Mental health is another form of labour
A few thoughts on workplace wellness
Workplace wellness and mental health at work have been on my mind for a while. A couple of thoughts and sub-thoughts floating around here:
Thought 1: The very strict boundaries of how mental health is allowed to show up at work
There is an expectation that we should be mentally well at work.
Even when we are not mentally well there is a very prescribed framework in which it is acceptable to express this at work. Mental health days. Burnout. Particularly insidious Linkedin posts laying bare your own mental health struggles to praise the beneficence of your employer for allowing you to be ‘vulnerable and raw’
It’s not ok to do things like displaying negative emotionality at work. Having mental health struggles is only okay insofar as it features as merely a superficial, decorative layer to your productivity that fundamentally doesn’t challenge anything about the meaning and nature of your work.
I particularly hate burnout narratives as an example of this. “I worked myself to total breakdown because I am just too hardworking and so entirely invested in the capitalist dream → Now I am burnt out and have to take a rest → The learning is that I need to manage things better so I can not burn out in the future and can instead KEEP WORKING and put my nose back to the grindstone, albeit at a slightly slower pace”
Of course not all individuals follow this path but it’s a culture trope, and I hate it!
Thought 2: Recovery under our current systems is an individual activity, not a social one
The burden on recovery is entirely on the individual. I read a sad comment on an Elpha post a little while ago where the OP said ‘I know my mental health isn’t my employer’s responsibility’ . Why do we let that assumption go unchallenged? (And why does the challenge itself often look so weak?)
There’s this pressure, and this doesn’t come just from employers, that YOU need to get well, wellness is for your free time and shouldn’t impinge on your work self. You need to spend your time and money on mindfulness, yoga, therapy etc. Or, perhaps your employer will pay for you to do these things, but the burden is always on you, the individual, to change yourself, the narrative is that you are broken and faulty, and your employer might be so kind as to make certain ‘accommodations’ but really it is unreasonable to expect too much.
I am reminded of some of the disability studies literature here about how disability is often a result of choices in built environments, social expectations etc that end up being placed on the individual and conceptualised as a disability, something medicalised and biological and inherent to the individual in a way that masks all the other contributing factors.
This is also reflected in the kinds of solutions that get attention + capital in mental health tech and healthcare (in that we see the way out of this trap through this highly individualistic lens) e.g. IAPT, BetterHelp, Headspace, the endless litany of journalling, mindfulness, online CBT, ACT, yoga apps. Individual intervention after individual intervention. How can we deliver recovery as quickly and efficiently as possible, with the least amount of human interaction possible (or through the further commodification of human interactions like therapy) so we can get everyone back to work?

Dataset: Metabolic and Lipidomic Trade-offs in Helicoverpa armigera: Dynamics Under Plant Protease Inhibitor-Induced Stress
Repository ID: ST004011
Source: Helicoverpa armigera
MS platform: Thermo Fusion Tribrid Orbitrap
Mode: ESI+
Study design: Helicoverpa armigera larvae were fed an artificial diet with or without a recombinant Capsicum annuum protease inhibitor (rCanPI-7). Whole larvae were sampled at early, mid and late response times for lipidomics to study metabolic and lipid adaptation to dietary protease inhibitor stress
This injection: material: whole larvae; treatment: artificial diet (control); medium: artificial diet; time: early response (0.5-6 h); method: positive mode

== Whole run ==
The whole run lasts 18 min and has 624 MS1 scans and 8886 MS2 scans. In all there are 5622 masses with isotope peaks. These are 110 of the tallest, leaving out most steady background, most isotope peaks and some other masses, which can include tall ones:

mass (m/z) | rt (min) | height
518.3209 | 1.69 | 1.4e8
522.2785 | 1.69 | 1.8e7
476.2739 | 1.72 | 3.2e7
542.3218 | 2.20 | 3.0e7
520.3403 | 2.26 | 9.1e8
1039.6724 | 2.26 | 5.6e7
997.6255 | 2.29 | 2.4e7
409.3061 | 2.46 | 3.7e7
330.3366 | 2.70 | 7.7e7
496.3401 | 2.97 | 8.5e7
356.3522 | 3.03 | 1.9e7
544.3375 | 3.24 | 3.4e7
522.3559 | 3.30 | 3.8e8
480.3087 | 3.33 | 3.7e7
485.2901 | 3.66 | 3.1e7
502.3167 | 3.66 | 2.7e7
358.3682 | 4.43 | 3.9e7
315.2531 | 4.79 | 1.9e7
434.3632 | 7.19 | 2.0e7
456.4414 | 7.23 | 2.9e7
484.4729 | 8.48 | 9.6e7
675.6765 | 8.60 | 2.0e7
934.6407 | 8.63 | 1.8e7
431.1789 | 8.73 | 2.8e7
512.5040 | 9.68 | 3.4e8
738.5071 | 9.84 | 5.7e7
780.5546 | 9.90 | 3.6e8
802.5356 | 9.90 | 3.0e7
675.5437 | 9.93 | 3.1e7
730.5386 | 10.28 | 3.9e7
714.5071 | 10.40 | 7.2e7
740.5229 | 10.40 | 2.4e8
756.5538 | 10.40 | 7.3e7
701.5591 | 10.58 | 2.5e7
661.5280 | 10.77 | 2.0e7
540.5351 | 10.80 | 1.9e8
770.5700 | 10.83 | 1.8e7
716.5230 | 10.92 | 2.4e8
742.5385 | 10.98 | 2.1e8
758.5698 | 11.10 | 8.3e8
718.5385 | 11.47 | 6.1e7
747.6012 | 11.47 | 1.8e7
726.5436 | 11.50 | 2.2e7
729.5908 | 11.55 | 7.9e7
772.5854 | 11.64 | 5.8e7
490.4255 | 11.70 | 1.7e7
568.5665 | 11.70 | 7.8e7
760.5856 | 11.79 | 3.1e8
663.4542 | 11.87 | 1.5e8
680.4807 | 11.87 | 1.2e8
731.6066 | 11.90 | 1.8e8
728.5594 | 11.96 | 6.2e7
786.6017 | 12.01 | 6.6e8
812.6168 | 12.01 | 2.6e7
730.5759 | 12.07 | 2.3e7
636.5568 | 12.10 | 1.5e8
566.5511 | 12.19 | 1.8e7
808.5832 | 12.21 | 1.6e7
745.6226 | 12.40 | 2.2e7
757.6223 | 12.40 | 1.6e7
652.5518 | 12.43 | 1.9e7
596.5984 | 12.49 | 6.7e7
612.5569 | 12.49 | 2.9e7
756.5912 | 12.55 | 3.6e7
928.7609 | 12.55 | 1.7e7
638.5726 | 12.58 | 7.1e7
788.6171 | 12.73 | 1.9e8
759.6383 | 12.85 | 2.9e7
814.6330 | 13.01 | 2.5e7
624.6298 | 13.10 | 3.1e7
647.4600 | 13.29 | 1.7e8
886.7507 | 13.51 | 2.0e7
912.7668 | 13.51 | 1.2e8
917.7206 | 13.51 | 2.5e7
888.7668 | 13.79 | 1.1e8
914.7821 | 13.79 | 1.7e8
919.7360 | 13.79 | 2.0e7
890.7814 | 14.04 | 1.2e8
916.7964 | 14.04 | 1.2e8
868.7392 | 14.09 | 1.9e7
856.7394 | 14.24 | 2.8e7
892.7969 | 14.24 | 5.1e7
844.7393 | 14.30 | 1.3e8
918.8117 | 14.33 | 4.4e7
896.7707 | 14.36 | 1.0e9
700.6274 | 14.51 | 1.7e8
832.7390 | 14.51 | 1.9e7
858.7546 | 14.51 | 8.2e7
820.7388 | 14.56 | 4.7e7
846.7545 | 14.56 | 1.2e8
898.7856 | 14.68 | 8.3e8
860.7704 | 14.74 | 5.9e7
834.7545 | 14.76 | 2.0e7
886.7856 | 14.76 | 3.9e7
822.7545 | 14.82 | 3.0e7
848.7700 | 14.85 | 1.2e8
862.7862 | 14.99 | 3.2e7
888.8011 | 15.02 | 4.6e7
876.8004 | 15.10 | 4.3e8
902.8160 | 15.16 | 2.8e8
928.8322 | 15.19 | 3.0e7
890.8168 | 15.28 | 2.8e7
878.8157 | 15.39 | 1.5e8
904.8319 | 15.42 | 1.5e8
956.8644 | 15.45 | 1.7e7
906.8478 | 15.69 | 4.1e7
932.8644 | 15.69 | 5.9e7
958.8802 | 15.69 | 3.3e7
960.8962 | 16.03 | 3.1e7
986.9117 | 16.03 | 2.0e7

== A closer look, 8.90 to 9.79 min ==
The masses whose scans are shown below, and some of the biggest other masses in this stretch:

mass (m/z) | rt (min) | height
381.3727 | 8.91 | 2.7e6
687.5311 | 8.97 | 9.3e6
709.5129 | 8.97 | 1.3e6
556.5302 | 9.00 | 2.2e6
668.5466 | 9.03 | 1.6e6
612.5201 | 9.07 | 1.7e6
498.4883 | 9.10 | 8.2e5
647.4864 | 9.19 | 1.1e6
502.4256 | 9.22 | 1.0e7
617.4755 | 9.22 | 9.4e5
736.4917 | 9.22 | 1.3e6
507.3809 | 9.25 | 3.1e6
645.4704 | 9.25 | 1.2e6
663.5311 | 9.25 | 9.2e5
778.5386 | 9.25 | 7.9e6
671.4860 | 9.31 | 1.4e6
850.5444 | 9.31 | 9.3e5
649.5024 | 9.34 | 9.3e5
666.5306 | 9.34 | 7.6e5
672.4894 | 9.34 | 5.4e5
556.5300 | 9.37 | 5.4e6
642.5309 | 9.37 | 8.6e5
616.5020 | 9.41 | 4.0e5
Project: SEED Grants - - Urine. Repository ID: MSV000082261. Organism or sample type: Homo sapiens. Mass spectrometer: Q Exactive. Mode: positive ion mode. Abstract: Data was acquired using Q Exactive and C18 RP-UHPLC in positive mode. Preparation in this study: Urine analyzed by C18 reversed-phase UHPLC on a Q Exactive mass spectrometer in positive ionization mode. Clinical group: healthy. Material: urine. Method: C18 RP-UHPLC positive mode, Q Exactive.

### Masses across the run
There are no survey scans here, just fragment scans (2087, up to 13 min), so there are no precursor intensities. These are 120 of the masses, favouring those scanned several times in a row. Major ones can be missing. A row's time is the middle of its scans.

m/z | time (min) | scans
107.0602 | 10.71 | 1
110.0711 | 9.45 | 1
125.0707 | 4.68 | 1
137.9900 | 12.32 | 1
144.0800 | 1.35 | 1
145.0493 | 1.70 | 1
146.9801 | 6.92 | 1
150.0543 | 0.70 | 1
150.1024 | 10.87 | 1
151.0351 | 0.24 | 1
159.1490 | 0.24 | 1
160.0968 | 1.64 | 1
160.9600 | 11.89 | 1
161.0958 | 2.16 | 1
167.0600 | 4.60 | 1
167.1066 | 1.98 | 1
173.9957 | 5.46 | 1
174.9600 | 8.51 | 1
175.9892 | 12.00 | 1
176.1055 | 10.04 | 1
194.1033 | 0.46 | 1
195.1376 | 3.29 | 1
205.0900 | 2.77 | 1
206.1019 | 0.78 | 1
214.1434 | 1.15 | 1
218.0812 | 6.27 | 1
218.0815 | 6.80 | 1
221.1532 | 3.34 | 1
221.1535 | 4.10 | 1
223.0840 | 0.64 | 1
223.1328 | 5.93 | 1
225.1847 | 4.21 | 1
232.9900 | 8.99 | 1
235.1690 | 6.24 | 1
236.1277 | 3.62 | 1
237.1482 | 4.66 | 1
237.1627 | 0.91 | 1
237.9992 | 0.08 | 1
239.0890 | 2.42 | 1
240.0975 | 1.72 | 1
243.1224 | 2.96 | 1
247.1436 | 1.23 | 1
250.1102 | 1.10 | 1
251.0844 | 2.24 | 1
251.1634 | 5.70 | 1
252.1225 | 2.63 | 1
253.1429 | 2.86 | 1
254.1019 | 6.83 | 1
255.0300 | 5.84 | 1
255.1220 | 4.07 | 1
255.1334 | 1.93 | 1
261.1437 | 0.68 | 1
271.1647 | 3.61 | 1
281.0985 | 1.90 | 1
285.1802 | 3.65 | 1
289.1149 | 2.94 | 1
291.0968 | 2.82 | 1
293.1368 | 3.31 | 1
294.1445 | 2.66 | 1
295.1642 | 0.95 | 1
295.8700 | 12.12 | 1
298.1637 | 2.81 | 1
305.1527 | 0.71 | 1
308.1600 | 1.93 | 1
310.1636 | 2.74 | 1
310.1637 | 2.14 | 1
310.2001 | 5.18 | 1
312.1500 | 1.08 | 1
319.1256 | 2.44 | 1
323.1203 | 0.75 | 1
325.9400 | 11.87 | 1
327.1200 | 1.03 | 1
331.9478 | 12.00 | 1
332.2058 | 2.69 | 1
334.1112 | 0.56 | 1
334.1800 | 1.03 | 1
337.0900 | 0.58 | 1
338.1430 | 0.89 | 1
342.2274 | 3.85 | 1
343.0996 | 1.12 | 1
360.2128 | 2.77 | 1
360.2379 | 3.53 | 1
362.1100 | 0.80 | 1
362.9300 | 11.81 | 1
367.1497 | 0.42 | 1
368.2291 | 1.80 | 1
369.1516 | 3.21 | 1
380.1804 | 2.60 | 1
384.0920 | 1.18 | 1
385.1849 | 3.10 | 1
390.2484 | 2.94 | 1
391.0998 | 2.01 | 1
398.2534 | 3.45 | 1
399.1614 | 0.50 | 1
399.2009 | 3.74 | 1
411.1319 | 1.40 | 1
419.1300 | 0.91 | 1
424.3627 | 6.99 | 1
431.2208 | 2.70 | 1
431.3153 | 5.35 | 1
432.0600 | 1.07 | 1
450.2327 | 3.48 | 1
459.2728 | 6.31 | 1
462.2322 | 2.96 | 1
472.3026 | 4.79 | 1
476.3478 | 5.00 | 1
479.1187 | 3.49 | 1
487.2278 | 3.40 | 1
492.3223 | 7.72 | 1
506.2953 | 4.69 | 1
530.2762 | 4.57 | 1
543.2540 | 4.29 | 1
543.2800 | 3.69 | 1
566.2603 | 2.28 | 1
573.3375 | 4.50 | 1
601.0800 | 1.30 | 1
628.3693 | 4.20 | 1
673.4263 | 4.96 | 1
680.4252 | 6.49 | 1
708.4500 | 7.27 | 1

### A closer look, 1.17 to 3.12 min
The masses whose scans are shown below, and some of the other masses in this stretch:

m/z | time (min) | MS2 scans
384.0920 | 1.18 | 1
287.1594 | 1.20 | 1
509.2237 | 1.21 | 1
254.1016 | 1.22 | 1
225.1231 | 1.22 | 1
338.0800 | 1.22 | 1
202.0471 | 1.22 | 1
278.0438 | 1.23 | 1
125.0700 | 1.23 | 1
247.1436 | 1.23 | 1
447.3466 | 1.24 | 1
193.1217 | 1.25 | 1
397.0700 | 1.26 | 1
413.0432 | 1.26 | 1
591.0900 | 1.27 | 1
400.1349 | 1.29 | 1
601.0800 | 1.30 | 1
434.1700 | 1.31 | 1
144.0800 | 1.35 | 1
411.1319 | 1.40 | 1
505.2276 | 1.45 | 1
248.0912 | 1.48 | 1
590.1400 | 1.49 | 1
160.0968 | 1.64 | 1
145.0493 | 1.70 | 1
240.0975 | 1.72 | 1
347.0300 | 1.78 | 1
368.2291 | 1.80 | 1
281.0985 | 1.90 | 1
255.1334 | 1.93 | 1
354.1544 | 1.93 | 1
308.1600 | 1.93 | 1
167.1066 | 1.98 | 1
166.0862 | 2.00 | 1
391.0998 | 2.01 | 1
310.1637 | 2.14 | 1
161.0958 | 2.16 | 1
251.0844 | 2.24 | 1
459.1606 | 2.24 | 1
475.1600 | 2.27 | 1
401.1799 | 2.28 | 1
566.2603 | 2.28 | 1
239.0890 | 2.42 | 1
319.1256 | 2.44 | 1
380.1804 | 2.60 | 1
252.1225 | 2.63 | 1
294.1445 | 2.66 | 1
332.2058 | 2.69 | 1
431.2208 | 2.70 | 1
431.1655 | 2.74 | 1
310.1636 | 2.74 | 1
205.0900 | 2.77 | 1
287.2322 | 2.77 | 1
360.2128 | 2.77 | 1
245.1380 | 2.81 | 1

Thought 3: Mental health becomes another form of emotional labour
Mental health has become another way we end up spending our free time actually working for our employer or doing career oriented (economic) activities, as well as performative emotional labour within the workplace itself. All that individual recovery time and effort I mentioned above (the meditation, the yoga, the cardio activities, the therapy, the nice soothing bath or time taken for a woodland walk) so often ends up being co-opted.
Mental health ends up being necessary preparation for the workplace, in the same way that purchasing, washing, ironing and wearing a suit or a uniform is. This is especially irksome and unpleasant when the workplace itself is the cause of so much of our distress - the necessity of building oneself up constantly, because the stressors of work are just so draining that mental health becomes a prerequisite to basic financial survival, and not something one does for oneself because it’s just a very important part of human flourishing and living well.
There’s a bunch of interesting questions here that I don’t think I have very good answers to yet. E.g: what does more systemic rather than individual recovery look like? Is there anything that individual workplaces can do to help? How much of this is inherent in employment systems where power is hoarded by a few - does more co-operative ownership or self-employment help at all with this?
This is also part of a much broader and currently quite tangled mess of ideas I have around mental health on the one hand (excessive medicalisation, being culture-bound, unpleasant intersections between tech and mental health, or governments and mental health) as well as economic behaviour (which so often gets privileged as one of the most important forms of human behaviour both in analysis and in metaphor, a personal bugbear of mine that I’m sure I’ll explore some other time)
I may also follow up with a recommended reading list - there’s so much interesting writing around this topic.
Well, that concludes my first Substack ever! A nice little milestone for me and hopefully, dear reader, for you too.